dental implant with peri-implantitisYou often hear implant dentists brag about implant success rates as high as 98% – despite the fact that such numbers just don’t jibe with reality. The reality is much more modest (and non-industry funded).

And as we noted before, this is partly because implants are often placed into the diseased tissue. After all, tooth loss commonly results from deep, chronic decay or severe gum disease. The disease doesn’t just go away once a tooth has been pulled.

A 2015 study recapped in the latest issue of Evidence-Based Dentistry offers some perspective.

For the study, researchers reviewed two dozen studies on implant success with respect to periodontal health. Unsurprisingly, patients with healthy gums had better results with the implants than those who had been treated for periodontitis.

Implant success and survival were higher in periodontally healthy patients, whilst bone loss and incidence of peri-implantitis was increased in patients with history of treated periodontitis. There was a higher tendency for implant loss and biological complications in patients previously presenting with severe forms of periodontitis.

The reported survival rate for implants among the gum disease-free group ranged from 91.67 to 100%. For those with severe gum disease, it dropped as low as 79.22% over a 1.2 to 16 year follow-up.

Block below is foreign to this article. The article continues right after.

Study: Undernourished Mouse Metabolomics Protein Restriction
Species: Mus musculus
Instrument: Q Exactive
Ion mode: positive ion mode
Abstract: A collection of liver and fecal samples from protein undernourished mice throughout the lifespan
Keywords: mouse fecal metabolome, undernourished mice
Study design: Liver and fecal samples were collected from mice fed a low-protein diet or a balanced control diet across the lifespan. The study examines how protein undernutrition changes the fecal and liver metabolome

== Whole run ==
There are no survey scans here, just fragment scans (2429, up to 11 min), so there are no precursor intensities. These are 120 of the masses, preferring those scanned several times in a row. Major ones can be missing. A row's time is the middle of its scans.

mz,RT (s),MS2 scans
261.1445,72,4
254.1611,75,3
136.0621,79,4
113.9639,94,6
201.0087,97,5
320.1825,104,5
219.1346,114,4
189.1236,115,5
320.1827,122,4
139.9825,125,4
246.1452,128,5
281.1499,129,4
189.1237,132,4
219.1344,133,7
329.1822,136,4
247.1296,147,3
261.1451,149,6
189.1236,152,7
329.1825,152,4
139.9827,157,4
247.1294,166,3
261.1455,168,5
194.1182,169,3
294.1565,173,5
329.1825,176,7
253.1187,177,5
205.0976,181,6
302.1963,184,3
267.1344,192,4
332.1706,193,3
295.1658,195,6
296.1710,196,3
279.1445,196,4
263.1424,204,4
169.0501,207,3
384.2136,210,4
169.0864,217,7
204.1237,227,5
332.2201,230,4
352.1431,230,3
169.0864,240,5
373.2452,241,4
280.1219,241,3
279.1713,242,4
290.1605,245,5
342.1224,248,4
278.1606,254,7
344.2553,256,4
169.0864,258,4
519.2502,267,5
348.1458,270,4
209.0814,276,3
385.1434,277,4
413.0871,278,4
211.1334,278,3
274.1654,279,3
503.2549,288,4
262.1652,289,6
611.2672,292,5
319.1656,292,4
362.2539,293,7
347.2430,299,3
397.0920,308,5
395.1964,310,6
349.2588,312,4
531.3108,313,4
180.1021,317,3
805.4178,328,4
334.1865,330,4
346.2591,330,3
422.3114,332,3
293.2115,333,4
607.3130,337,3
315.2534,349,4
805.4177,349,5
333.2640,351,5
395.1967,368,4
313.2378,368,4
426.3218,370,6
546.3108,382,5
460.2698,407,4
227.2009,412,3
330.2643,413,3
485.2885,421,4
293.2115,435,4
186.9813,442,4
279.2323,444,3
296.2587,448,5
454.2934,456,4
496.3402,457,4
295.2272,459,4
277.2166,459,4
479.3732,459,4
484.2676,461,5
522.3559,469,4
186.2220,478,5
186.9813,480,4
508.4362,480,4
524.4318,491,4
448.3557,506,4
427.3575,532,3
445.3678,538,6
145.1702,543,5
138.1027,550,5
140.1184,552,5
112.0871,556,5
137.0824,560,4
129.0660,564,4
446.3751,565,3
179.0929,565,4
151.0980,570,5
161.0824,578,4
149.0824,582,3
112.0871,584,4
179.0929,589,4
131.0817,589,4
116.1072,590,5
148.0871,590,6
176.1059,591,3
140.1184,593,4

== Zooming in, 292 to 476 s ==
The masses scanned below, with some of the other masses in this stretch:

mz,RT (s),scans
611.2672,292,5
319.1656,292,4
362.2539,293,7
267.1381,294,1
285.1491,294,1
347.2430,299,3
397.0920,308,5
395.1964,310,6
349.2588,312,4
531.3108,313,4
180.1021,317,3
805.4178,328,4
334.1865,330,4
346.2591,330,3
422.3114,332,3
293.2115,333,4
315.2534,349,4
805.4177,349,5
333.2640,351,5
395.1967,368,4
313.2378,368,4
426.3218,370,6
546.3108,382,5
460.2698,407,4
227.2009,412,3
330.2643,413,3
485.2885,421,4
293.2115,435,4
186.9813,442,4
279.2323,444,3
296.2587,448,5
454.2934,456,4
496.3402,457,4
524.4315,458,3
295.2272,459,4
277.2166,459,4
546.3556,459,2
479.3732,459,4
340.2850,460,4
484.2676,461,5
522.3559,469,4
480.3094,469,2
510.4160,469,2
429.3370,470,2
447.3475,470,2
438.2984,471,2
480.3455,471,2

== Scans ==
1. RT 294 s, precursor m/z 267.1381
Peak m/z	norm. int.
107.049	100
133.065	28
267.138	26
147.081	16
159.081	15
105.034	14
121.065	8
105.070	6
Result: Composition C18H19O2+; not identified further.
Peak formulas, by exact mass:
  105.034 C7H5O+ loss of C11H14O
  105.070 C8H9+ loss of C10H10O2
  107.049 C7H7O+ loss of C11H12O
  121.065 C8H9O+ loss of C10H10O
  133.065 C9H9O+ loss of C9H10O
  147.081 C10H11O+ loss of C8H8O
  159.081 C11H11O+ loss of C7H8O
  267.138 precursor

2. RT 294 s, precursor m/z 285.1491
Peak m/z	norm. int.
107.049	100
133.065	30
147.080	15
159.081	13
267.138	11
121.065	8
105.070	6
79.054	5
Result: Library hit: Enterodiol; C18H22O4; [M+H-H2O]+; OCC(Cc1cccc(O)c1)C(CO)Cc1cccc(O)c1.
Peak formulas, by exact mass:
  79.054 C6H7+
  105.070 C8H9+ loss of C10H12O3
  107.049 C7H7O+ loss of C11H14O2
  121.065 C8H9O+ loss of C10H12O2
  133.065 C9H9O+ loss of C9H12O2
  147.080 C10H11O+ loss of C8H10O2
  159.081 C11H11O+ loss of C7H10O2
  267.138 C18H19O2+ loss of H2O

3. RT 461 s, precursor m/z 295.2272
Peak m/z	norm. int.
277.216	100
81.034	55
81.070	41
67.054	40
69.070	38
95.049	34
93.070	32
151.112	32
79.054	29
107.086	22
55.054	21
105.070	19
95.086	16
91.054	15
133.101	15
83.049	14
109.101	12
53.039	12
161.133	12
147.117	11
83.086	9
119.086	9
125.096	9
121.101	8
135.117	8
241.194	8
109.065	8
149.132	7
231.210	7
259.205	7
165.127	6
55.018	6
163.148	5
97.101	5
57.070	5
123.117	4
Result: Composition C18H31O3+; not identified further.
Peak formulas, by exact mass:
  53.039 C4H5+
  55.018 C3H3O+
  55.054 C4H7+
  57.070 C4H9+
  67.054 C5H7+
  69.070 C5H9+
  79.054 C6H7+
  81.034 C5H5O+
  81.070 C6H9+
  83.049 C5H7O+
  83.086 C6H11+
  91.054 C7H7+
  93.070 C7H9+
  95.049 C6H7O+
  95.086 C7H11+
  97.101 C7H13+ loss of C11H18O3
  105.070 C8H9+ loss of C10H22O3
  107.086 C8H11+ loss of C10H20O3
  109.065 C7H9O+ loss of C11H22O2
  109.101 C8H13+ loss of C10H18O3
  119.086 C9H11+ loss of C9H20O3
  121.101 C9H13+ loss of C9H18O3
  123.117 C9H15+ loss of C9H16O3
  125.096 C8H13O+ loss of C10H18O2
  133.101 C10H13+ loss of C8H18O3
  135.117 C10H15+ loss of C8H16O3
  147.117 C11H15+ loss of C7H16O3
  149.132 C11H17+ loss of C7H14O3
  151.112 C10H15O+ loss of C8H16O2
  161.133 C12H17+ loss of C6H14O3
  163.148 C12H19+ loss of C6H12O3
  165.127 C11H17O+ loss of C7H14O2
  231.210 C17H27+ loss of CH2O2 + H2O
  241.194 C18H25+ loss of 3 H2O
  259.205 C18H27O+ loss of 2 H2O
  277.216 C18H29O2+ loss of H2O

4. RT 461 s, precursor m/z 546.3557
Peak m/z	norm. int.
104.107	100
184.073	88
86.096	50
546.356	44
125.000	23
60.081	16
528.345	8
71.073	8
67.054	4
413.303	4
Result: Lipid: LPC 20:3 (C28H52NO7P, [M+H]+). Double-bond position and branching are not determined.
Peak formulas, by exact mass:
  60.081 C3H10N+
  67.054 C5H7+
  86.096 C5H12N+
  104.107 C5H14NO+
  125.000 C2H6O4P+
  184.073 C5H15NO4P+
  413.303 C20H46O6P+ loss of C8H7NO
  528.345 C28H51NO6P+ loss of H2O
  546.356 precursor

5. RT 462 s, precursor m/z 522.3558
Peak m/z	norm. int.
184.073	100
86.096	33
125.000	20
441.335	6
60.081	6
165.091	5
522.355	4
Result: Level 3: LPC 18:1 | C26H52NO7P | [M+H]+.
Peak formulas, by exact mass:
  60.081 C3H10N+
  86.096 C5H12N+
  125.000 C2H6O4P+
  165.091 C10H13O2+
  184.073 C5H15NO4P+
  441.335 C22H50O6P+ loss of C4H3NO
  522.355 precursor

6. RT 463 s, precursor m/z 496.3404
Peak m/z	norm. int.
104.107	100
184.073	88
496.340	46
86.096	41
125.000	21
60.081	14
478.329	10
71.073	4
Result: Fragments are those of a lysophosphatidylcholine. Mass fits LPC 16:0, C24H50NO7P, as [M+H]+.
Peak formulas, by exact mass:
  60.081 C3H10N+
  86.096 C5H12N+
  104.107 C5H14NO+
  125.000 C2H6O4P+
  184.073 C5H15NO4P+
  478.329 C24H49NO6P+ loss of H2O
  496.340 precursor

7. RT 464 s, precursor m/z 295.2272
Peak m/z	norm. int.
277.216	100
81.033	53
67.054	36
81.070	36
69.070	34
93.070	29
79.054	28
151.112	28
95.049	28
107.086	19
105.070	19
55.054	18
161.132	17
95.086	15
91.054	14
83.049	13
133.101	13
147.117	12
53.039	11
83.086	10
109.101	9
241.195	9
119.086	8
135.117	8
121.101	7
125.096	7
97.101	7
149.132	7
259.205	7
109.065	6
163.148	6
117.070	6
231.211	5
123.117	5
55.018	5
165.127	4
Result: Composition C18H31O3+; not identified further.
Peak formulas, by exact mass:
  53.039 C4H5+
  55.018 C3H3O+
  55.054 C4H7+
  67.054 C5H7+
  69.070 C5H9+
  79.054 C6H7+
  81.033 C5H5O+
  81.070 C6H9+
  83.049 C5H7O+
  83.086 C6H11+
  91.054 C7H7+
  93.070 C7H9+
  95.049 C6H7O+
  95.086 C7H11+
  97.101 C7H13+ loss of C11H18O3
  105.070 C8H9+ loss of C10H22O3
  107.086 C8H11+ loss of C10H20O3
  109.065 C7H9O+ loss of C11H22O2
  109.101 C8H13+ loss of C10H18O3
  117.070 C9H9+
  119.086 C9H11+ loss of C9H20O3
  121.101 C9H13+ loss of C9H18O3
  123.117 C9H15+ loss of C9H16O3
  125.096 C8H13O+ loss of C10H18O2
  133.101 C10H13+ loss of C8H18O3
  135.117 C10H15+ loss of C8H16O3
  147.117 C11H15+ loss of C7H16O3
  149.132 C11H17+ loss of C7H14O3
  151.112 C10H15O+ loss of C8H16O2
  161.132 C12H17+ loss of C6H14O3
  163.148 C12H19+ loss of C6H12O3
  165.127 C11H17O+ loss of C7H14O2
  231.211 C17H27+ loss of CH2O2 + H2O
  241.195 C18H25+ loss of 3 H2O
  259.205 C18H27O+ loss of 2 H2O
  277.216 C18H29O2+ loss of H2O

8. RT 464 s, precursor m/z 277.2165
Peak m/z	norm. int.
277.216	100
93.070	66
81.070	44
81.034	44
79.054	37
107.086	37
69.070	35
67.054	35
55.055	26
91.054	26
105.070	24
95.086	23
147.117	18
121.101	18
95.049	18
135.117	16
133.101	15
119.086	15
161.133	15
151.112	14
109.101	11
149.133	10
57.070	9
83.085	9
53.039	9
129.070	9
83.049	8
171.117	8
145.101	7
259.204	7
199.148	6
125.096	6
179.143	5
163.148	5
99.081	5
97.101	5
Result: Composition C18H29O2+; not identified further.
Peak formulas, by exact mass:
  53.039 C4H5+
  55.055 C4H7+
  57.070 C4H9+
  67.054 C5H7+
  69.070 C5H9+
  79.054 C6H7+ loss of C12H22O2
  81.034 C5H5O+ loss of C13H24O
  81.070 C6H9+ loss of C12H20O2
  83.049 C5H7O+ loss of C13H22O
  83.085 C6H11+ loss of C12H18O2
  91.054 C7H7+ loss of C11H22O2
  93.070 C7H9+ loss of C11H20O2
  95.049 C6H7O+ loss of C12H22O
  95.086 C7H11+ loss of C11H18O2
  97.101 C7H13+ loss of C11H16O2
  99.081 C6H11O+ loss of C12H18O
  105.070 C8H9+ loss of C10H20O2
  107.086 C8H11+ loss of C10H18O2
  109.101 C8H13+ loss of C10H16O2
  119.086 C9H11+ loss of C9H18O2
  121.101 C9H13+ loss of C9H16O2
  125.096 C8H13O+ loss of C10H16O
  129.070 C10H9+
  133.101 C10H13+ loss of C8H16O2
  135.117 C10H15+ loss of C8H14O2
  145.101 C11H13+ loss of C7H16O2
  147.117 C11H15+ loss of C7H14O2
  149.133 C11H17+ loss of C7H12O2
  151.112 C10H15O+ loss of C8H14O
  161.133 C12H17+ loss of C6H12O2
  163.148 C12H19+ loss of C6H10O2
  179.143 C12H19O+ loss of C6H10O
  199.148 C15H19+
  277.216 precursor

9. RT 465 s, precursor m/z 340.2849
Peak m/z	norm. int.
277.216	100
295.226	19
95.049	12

Yet this is hardly the most significant reason to avoid dental implants, which we know place a variety of burdens on human health.

So all the better that, when given a choice, most folks opt against them – as shown in a new study in the BDJ. Given a choice between “saving” a tooth via root canal therapy or having the tooth extracted and replaced with an implant, more than three-quarters of respondents opted for the more conservative treatment.

Of course, root canals present their own problems that need to be addressed. You have to wonder how numbers might change if patients were given the facts about root canal risks and offered a third option: extraction and replacement with a bridge or partial. (Yes, one-tooth “pop-in” partials are a possibility.)

Even so, it’s interesting to note that the popular preference jibes with what earlier research has shown: at-risk teeth that are adequately treated last longer than implants, too. So why rush to implants?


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